Townsend Bell has moved into the frame as one of the drivers being considered as Mark Webber's team-mate at Jaguar Racing for 2004, but admits that his American roots may have had something to do with the offer of a test in Spain this week.

The 28-year old former Indy Lights champion will be one of several drivers testing for Jaguar at Valencia's Ricardo Tormo circuit between 25-27 November, and he is sure that the connection between himself, America and team engine supplier Ford has had a certain amount to do with his selection to join Austria's Christian Klien and Briton Justin Wilson - who finished the season alongside Webber - as the winter testing 'season' begins in earnest.

Although Jaguar has insisted that the forthcoming test is not a shoot-out to decide Webber's partner for 2004 - and that it will more than likely give opportunities to other drivers at a later date - a good run could go some way to cementing certain names more firmly in the reckoning. Jaguar has also expressed an interest in Alex Wurz, currently working as a test driver for McLaren-Mercedes, having almost landed the Austrian when replacing Antonio Pizzonia after the 2003 British Grand Prix.

The Jaguar outing will be Bell's second in an F1 car, having conducted straight-line tests with BAR-Honda at Lurcy-Levis in central France. On that occasion, Bell complete more than 930 miles - approximately 1500km - of running on a one-mile track as he worked closely with Honda engineers to collect data for the end-of-season US and Japanese Grands Prix.

Despite the disappointment of not making the most of a CART opportunity with Patrick Racing in 2002, and missing out on a possible IRL ride with former champions Panther Racing for next season, Bell insists that his goal was always to become the first US driver to compete in F1 since Michael Andretti's miserable 1993 campaign. He is also candid enough to admit that his US connections - and F1's desire to build its presence on the other side of the Atlantic - have played a big part in the offer of a test.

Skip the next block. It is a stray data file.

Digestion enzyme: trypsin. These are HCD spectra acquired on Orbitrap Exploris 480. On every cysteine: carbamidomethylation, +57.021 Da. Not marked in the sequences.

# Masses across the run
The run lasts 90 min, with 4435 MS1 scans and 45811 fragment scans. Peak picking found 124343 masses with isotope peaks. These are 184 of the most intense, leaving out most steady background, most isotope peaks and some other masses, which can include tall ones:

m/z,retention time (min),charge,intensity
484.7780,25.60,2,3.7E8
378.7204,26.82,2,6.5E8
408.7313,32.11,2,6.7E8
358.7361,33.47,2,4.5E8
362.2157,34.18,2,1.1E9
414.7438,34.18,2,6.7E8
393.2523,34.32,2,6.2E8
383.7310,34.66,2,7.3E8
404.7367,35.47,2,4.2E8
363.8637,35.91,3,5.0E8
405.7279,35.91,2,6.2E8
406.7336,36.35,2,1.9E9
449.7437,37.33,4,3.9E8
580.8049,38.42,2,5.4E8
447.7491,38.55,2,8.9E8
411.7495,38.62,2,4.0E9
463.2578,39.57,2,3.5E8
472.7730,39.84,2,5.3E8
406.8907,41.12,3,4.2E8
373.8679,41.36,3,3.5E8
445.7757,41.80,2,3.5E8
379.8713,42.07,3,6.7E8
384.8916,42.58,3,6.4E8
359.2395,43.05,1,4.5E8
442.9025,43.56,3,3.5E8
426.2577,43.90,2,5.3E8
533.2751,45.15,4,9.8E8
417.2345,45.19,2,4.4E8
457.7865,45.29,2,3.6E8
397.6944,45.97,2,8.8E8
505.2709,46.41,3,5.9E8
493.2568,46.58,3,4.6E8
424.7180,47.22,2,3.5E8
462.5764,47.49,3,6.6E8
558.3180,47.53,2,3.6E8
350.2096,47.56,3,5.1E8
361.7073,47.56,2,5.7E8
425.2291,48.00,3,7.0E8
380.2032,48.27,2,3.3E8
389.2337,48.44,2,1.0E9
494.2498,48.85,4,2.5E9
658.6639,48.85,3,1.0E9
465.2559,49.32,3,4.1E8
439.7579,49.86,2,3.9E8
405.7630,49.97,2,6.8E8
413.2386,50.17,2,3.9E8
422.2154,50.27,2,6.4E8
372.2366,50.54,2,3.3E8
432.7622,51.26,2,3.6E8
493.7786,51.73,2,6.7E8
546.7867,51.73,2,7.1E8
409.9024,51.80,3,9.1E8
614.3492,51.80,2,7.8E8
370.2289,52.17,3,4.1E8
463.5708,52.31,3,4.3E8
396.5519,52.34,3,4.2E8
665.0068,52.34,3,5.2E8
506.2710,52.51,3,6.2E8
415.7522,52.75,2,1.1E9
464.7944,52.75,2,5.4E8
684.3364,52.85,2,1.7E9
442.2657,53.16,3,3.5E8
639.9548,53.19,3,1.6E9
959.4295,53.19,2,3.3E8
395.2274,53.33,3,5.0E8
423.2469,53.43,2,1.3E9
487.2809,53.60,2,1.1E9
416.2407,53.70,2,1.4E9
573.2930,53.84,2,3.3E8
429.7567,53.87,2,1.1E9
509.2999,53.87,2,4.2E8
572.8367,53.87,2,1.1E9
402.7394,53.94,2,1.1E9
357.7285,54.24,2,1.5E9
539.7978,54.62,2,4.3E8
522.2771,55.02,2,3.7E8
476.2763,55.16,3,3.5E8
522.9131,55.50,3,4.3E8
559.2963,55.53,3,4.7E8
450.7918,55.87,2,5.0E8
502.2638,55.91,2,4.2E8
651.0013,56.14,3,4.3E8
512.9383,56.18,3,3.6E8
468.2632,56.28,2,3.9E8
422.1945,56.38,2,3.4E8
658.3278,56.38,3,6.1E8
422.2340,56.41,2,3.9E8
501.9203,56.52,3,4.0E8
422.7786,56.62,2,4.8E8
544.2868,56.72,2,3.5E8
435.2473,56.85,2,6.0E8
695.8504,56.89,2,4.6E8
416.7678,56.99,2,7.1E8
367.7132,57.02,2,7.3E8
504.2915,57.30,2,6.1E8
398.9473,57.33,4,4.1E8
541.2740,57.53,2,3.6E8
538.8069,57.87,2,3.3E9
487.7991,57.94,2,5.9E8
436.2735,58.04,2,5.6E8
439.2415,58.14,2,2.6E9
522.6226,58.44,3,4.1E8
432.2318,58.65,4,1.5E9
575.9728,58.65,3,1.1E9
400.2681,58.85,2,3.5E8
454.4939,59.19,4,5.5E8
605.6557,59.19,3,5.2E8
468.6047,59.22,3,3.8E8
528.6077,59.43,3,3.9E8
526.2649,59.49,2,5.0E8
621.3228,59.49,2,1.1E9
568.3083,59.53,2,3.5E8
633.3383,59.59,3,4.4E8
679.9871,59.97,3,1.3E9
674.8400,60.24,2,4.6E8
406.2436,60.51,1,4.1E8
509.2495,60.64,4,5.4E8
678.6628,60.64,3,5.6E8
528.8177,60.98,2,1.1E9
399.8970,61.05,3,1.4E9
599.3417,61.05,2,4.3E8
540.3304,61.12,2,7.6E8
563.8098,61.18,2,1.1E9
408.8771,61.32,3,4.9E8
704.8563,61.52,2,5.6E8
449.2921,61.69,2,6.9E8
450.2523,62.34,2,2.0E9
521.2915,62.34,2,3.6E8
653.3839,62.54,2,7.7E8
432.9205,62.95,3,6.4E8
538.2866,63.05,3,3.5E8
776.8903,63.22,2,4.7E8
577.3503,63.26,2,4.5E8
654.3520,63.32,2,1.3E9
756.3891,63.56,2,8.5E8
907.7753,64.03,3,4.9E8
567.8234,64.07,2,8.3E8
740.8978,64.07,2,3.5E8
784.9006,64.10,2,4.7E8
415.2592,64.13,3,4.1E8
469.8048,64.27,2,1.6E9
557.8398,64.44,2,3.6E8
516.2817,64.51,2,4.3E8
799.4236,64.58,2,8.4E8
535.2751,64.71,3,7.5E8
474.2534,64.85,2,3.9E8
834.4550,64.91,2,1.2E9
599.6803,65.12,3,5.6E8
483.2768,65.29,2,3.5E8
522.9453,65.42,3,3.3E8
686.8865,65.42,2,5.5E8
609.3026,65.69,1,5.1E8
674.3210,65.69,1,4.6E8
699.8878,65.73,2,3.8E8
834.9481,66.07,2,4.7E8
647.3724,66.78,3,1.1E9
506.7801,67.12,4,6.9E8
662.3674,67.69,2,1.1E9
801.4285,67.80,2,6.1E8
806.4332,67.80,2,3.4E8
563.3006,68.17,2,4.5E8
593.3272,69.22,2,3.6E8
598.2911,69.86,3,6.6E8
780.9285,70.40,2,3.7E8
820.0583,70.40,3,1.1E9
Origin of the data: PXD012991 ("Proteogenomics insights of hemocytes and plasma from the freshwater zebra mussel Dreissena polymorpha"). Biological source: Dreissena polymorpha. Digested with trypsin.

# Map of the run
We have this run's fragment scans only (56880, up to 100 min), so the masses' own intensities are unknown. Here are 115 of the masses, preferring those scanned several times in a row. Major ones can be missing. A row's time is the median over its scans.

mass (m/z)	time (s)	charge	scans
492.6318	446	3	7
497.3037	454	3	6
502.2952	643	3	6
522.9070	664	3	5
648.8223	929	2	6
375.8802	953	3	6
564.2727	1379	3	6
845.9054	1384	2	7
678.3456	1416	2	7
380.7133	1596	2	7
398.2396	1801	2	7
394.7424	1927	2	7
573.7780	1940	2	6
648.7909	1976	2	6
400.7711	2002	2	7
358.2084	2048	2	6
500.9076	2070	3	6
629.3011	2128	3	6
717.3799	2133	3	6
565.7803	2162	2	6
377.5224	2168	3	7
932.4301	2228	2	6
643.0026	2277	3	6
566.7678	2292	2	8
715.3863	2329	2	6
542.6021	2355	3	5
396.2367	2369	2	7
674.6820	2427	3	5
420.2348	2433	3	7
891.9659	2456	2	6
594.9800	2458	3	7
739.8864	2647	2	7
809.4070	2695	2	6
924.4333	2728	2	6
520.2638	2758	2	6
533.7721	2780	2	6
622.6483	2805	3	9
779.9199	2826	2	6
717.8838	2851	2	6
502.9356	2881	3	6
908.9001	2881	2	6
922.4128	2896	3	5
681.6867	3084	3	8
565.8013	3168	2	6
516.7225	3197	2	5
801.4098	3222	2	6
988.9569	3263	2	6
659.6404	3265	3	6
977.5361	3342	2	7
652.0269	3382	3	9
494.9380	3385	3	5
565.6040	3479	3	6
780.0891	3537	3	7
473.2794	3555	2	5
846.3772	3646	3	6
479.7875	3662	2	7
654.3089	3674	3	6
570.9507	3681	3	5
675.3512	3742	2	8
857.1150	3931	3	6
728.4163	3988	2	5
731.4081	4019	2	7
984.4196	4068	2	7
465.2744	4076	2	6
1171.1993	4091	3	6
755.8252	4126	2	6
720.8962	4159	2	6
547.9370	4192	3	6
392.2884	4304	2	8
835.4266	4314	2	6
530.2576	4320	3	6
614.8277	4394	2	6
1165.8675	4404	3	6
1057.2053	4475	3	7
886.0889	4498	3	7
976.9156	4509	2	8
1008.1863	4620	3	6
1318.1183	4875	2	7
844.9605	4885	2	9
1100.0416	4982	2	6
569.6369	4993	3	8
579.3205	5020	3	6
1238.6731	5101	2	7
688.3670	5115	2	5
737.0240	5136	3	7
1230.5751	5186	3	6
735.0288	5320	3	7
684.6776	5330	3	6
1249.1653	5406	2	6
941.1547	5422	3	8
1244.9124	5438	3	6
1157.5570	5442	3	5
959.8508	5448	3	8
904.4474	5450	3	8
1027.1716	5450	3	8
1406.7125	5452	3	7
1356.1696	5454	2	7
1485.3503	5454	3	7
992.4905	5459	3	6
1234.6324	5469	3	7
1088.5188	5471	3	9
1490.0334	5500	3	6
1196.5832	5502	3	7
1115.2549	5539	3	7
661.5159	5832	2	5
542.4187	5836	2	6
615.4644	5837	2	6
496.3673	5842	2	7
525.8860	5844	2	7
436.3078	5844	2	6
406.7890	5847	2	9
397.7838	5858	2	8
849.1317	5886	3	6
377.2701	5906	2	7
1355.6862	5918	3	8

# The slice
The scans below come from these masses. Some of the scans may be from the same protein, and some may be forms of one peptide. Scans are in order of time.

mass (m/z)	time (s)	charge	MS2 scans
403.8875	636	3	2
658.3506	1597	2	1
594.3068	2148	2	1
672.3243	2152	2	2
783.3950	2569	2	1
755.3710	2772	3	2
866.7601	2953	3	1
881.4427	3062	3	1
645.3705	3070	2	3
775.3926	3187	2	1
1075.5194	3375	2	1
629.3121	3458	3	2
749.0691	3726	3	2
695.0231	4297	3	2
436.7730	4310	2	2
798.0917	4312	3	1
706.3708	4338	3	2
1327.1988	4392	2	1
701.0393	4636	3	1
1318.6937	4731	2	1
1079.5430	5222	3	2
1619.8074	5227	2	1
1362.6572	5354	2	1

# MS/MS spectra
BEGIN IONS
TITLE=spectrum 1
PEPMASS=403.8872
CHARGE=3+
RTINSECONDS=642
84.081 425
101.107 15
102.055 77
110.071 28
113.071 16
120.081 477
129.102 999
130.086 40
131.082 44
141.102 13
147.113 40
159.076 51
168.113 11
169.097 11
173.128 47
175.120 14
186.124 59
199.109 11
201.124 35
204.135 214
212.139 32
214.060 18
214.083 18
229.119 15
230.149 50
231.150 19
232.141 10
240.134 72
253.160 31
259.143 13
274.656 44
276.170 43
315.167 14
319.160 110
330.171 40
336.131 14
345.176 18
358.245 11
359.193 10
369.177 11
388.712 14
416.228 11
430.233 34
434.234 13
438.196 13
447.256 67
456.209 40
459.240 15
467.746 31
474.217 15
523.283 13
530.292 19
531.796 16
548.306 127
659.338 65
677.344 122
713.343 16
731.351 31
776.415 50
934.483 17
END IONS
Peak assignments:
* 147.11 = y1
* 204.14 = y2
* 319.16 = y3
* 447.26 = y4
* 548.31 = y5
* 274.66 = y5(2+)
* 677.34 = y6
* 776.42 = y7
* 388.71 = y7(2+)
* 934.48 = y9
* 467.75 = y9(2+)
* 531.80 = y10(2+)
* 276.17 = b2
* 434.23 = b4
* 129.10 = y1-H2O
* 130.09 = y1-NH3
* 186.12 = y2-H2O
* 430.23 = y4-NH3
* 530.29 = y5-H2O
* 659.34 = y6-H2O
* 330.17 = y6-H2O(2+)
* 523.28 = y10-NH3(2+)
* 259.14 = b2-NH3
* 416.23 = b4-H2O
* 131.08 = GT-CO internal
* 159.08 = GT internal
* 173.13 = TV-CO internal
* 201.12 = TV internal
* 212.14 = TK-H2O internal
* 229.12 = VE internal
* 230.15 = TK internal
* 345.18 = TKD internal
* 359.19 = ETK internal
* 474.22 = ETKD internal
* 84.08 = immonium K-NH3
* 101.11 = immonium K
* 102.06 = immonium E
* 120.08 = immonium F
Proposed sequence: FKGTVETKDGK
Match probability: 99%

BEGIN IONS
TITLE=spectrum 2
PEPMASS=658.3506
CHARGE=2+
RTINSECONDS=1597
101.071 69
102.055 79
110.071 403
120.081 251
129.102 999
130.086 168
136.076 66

"It is just a question of getting the right opportunity," Bell said, "Maybe that comes tomorrow; maybe that comes next year or the year after. Whether it is fair or not, I get a bit of an advantage because I'm an American, and that is nice, for once.

"I'd like to play a small part in making F1 more popular in the United States, which would be great for everyone, not just myself. None of it matters, however, unless you are getting the results on the racetrack."

This season, Bell took a determined step towards raising awareness of his ability among the F1 fraternity by competing in the FIA F3000 Championship with the Arden International team, running alongside Sweden's Bjorn Wirdheim, who went on to win the title. The highlight of Bell's season came in the Hungarian round, where he took third place and became the first driver from the United States to finish on a podium in an F3000 race. He ended up ninth in the final points standings, but helped Arden to clinch to teams' title to go with Wirdheim's driver's crown.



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